Monday, July 28, 2014, Ramdhan 29,1435 A.H Jang Online | Daily Jang | The News | The News Blog | Back issues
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City brokers and loss of ‘soft dollar’
By Sam Fleming and Harriet Agnew,
8532_7_28_2014_1.gifThe City of London’s biggest brokers are contemplating far-reaching changes to their business models ahead of proposed rule changes that could hit profits at smaller brokers and fund managers.

Banks including Morgan Stanley, UBS and JPMorgan are weighing up new methods for charging customers for equity research - including shifting to a subscription model - after the Financial Conduct Authority endorsed European proposals that would stop banks from charging investors for research out of share dealing commissions. ....

Whims of power
By Ihtasham ul Haque
8536_7_28_2014_1.gifThe cumulative bleeding of the economy caused by bad governance has added to the fact that the ruling PML-N and opposition parties remain devoid of any realisation to arrest this situation that is now threatening the very existence of the state of Pakistan.

The old colonial system of governance has started causing serious problems to the much sought after national integration. The ruling party promised to correct the system after the 2013 elections, but they appear to have lost direction; perhaps due to the political expediencies. ....

“Inconsistent policies create uncertainty”
By Erum Zaidi and Salman Siddiqui
8537_7_28_2014_1.gifPakistani economists voiced fears over slowdown in economic growth, poor tax revenues collection, alarming emerging crisis, and fragile security. They are pessimistic that the government of Prime Minister Nawaz Sharif, currently beset with an ailing economy, geopolitical tensions, ongoing war on terror, internal political strife and confronting political rivals, has the capability to turn around the economy. ....

A dying system
By Majyd Aziz
8538_7_28_2014_1.gifTrade unions in private sector in Pakistan, by and large, can be aptly described as in-house unions, pocket unions, or fill-in-the-blanks unions. Radical labour leaders have gradually been eased out and there are more moderate and sensible worker representatives now. These representatives base their future on practical economic solutions by adhering to industrial peace, and utilising negotiation skills and consideration to hammer out agreements rather than resorting to strikes and other anti-labour tactics to achieve their objectives. ....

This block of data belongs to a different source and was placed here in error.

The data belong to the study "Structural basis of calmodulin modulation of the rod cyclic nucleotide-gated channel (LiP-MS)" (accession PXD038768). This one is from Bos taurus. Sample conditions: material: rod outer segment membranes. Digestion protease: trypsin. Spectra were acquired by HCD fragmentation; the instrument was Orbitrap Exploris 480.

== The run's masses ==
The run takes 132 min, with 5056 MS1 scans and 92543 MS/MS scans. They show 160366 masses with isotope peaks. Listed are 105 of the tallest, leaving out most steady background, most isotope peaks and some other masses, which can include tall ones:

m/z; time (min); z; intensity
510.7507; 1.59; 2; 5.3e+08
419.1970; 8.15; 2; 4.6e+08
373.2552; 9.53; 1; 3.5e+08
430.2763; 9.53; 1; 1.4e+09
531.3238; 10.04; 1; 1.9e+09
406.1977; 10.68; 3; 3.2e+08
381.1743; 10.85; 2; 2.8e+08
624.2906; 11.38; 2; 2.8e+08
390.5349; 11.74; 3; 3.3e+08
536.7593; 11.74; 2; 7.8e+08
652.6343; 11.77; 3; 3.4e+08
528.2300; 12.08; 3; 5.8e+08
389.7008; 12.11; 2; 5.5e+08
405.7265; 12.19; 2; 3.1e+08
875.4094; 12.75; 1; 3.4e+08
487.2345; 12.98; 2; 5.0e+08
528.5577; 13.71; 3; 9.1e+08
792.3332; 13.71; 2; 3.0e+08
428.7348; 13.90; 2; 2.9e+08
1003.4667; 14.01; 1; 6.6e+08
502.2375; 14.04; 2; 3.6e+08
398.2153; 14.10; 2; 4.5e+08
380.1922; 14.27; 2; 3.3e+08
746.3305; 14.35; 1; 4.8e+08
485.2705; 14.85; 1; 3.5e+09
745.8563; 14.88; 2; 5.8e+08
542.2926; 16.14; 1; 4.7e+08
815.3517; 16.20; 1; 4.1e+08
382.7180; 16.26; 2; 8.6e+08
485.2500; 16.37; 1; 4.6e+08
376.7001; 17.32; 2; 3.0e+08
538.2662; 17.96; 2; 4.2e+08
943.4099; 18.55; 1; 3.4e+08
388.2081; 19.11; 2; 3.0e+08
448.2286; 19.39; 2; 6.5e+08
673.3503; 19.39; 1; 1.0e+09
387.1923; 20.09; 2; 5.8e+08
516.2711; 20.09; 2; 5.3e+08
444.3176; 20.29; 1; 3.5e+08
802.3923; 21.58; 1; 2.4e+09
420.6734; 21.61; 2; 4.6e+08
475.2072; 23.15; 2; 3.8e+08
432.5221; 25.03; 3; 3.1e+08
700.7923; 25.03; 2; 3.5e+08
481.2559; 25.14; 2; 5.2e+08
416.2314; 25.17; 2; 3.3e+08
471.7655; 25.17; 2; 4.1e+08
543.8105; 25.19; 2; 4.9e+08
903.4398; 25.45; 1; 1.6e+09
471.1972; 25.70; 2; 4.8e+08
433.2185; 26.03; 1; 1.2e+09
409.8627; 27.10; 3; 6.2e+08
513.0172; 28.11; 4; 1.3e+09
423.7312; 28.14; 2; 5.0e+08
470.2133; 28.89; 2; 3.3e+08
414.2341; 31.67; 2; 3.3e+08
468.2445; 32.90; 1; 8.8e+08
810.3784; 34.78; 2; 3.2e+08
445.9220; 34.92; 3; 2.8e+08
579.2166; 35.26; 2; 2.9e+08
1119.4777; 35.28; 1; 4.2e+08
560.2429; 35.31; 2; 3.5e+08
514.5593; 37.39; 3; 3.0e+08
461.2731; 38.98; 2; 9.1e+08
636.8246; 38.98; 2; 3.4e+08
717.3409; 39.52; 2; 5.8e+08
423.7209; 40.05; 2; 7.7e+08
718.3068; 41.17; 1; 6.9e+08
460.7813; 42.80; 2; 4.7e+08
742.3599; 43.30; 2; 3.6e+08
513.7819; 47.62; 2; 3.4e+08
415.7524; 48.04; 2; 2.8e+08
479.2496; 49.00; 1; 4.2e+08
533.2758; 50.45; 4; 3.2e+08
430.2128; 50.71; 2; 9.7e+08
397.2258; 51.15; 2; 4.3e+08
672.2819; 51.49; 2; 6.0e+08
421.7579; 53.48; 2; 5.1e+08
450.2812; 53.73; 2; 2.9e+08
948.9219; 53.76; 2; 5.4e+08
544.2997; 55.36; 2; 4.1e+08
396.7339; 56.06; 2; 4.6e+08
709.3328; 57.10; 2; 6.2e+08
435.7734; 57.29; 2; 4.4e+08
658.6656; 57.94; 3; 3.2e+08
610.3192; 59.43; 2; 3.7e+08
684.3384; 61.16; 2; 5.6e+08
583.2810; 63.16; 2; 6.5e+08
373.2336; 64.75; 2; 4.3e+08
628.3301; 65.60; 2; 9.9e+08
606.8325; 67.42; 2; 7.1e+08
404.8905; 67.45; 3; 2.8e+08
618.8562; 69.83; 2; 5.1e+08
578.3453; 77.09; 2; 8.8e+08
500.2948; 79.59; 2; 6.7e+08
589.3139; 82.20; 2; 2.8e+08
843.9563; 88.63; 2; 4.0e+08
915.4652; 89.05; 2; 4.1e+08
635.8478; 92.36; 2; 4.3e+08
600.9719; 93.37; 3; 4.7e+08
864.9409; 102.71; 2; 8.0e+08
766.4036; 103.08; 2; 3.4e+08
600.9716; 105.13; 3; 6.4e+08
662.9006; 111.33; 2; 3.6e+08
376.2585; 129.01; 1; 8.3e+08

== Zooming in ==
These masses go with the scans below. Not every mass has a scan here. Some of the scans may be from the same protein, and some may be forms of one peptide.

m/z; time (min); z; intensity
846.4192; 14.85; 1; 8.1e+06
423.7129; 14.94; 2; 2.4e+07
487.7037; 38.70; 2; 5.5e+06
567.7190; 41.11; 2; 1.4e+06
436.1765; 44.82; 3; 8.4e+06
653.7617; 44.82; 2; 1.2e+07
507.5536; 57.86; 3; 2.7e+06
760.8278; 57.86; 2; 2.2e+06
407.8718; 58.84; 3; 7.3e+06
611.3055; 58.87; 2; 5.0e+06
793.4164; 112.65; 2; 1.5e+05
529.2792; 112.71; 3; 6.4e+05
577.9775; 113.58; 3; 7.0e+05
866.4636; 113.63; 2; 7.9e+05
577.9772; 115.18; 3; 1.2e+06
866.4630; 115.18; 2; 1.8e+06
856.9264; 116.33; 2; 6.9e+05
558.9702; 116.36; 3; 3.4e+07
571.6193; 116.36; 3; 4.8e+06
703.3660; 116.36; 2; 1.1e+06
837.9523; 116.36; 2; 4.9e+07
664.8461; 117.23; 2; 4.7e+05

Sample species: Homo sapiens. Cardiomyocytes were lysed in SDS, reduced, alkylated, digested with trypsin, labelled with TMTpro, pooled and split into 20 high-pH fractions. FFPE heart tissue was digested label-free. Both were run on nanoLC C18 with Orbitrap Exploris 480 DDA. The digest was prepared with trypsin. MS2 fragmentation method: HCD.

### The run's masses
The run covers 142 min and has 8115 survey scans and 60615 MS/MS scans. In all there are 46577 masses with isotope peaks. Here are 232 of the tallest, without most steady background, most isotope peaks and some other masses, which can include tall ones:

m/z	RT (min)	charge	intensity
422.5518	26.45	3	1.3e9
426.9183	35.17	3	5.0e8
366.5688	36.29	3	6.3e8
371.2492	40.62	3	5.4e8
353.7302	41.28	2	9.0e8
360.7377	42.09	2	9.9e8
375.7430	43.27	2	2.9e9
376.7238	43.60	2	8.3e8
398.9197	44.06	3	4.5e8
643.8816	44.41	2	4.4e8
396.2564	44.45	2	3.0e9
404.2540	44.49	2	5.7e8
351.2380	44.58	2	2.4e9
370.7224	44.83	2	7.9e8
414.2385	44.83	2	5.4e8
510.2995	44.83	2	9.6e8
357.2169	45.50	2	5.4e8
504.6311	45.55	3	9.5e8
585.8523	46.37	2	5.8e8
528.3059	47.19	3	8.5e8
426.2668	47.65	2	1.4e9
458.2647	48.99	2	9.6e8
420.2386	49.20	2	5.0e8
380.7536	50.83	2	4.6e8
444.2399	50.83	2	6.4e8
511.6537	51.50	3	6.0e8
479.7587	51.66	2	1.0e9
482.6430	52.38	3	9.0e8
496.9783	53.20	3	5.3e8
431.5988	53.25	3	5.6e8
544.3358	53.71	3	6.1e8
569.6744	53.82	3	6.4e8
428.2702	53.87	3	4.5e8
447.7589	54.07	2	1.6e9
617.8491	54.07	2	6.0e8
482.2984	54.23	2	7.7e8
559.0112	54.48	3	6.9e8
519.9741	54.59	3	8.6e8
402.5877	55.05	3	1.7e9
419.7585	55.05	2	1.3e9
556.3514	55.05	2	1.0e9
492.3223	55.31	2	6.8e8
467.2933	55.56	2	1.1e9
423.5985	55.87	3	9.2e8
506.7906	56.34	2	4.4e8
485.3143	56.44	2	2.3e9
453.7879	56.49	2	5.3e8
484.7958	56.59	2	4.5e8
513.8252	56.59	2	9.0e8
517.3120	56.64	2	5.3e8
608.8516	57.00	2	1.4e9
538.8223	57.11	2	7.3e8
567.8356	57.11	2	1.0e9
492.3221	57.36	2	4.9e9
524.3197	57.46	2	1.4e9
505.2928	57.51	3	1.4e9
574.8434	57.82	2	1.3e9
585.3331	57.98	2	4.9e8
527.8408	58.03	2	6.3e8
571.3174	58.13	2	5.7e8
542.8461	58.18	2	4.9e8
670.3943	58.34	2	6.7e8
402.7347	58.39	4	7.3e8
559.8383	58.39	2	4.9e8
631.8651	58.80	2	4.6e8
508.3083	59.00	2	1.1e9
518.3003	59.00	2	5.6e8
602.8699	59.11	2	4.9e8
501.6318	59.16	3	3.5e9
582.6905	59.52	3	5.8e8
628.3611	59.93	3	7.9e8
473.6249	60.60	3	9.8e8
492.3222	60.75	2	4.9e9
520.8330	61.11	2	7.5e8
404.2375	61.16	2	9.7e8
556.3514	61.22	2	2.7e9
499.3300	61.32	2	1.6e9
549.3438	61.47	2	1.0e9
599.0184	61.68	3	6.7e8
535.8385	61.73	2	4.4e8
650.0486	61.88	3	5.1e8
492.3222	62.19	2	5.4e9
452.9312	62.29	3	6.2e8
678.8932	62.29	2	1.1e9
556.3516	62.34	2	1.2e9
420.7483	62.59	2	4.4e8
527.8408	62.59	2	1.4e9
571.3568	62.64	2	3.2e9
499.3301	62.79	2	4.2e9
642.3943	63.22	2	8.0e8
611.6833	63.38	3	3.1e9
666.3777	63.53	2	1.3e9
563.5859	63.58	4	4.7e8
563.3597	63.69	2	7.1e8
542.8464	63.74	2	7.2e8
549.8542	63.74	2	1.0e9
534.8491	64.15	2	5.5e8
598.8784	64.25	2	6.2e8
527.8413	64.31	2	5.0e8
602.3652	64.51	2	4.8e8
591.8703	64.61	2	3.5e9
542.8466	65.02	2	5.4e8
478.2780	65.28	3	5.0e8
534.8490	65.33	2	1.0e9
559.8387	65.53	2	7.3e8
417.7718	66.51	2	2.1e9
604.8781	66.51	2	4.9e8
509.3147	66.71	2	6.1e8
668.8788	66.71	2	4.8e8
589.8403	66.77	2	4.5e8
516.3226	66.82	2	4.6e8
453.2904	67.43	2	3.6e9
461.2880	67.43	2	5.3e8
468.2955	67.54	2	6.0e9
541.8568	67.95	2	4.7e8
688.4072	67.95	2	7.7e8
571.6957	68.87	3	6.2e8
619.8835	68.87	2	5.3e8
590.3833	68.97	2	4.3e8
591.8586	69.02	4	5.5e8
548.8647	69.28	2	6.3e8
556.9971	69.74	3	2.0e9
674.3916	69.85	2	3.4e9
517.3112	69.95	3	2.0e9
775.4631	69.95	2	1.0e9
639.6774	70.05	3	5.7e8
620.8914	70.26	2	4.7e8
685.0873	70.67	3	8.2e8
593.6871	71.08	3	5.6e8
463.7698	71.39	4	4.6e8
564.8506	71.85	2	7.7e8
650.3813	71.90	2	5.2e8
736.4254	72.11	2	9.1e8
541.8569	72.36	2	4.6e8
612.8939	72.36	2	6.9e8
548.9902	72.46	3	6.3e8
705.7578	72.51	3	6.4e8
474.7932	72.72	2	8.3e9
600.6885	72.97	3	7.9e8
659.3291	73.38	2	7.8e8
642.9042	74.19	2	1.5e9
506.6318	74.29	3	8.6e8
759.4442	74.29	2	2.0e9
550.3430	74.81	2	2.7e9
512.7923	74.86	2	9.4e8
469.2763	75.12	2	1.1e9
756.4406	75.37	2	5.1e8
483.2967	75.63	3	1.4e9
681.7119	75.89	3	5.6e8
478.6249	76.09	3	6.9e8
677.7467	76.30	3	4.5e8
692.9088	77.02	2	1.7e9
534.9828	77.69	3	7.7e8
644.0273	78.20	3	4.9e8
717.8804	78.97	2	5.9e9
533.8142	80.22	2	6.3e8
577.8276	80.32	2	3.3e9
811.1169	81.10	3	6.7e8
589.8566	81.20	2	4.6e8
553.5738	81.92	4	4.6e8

Demographic dividends
By Zain M Khan
8539_7_28_2014_1.gifA USAID report titled “Can Pakistan reap its demographic dividend?” points out that the country has to educate a huge number of youth in the coming decades. As these numbers expand, the state’s ability to maintain quantity and quality, enabling you to become productive member will diminish.

This is a valid concern because demographic dividend last for only a few decades, after which an increase in the dependency ratio due to low fertility and stable mortality, gives way to fading away of the opportunity to capitalise on the demographic dividends. ....

Lack of women in workforce
By Adeeba Mushtaq
The uneducated women are over the time less likely to decide independently about getting or remaining in paid employment.

The empowerment and sovereignty of women and the improvement of their political, social, economic and health status is vital for achieving sustainable development in any country. ....

Deriving power
By Shahzada Irfan Ahmed
8541_7_28_2014_1.gifPakistan’s industry has been a major victim of the unending energy crisis, causing manufacturing plants to look for alternative solutions. Enterprising manufacturers from all over the country have tried different options including setting up of captive power plants to produce electricity from gas. But this did not serve the purpose as erratic gas supply schedules and its limited supplies rendered these plants ineffective. ....

Get rolling
By M Dawar Ali Khan
8542_7_28_2014_1.gifWhen it comes to stones, precious or otherwise, Pakistan is one of those fortunate countries which have been gifted with both. The mountains in the north of Pakistan with its belt extending to Balochistan have potential reserves therein.

Setting aside the precious stones which everybody may be interested in talking, trading and acquiring, let us talk about the relatively disregarded source of generally unwearable but definitely essential component for building, construction, development, and decor. I mean to say the sandstone, the limestone and above all the marble and granite. ....

Seeding growth
By Javed Mirza
Muhammad Aliuddin Ansari, chief executive officer of Engro Corporation – a conglomerate of seven different businesses, major being fertilizer and food – considers the existing energy crisis, an underperforming agriculture sector and population growth as key opportunity areas for businesses in Pakistan.

On the other hand, unskilled manpower, inconsistent government policies, and poor law and order pose challenges hindering growth in businesses one way or the other. ....

More Articles   
- Seeding growth

- Deriving power

- Demographic dividends

- Lack of women in workforce

- City brokers and loss of ‘soft dollar’
- Bubbles are forming in the credit market
- Investors call time on junk bond
- IMF raises UK growth forecast

- Whims of power

- Get rolling

- A dying system

- “Inconsistent policies create uncertainty”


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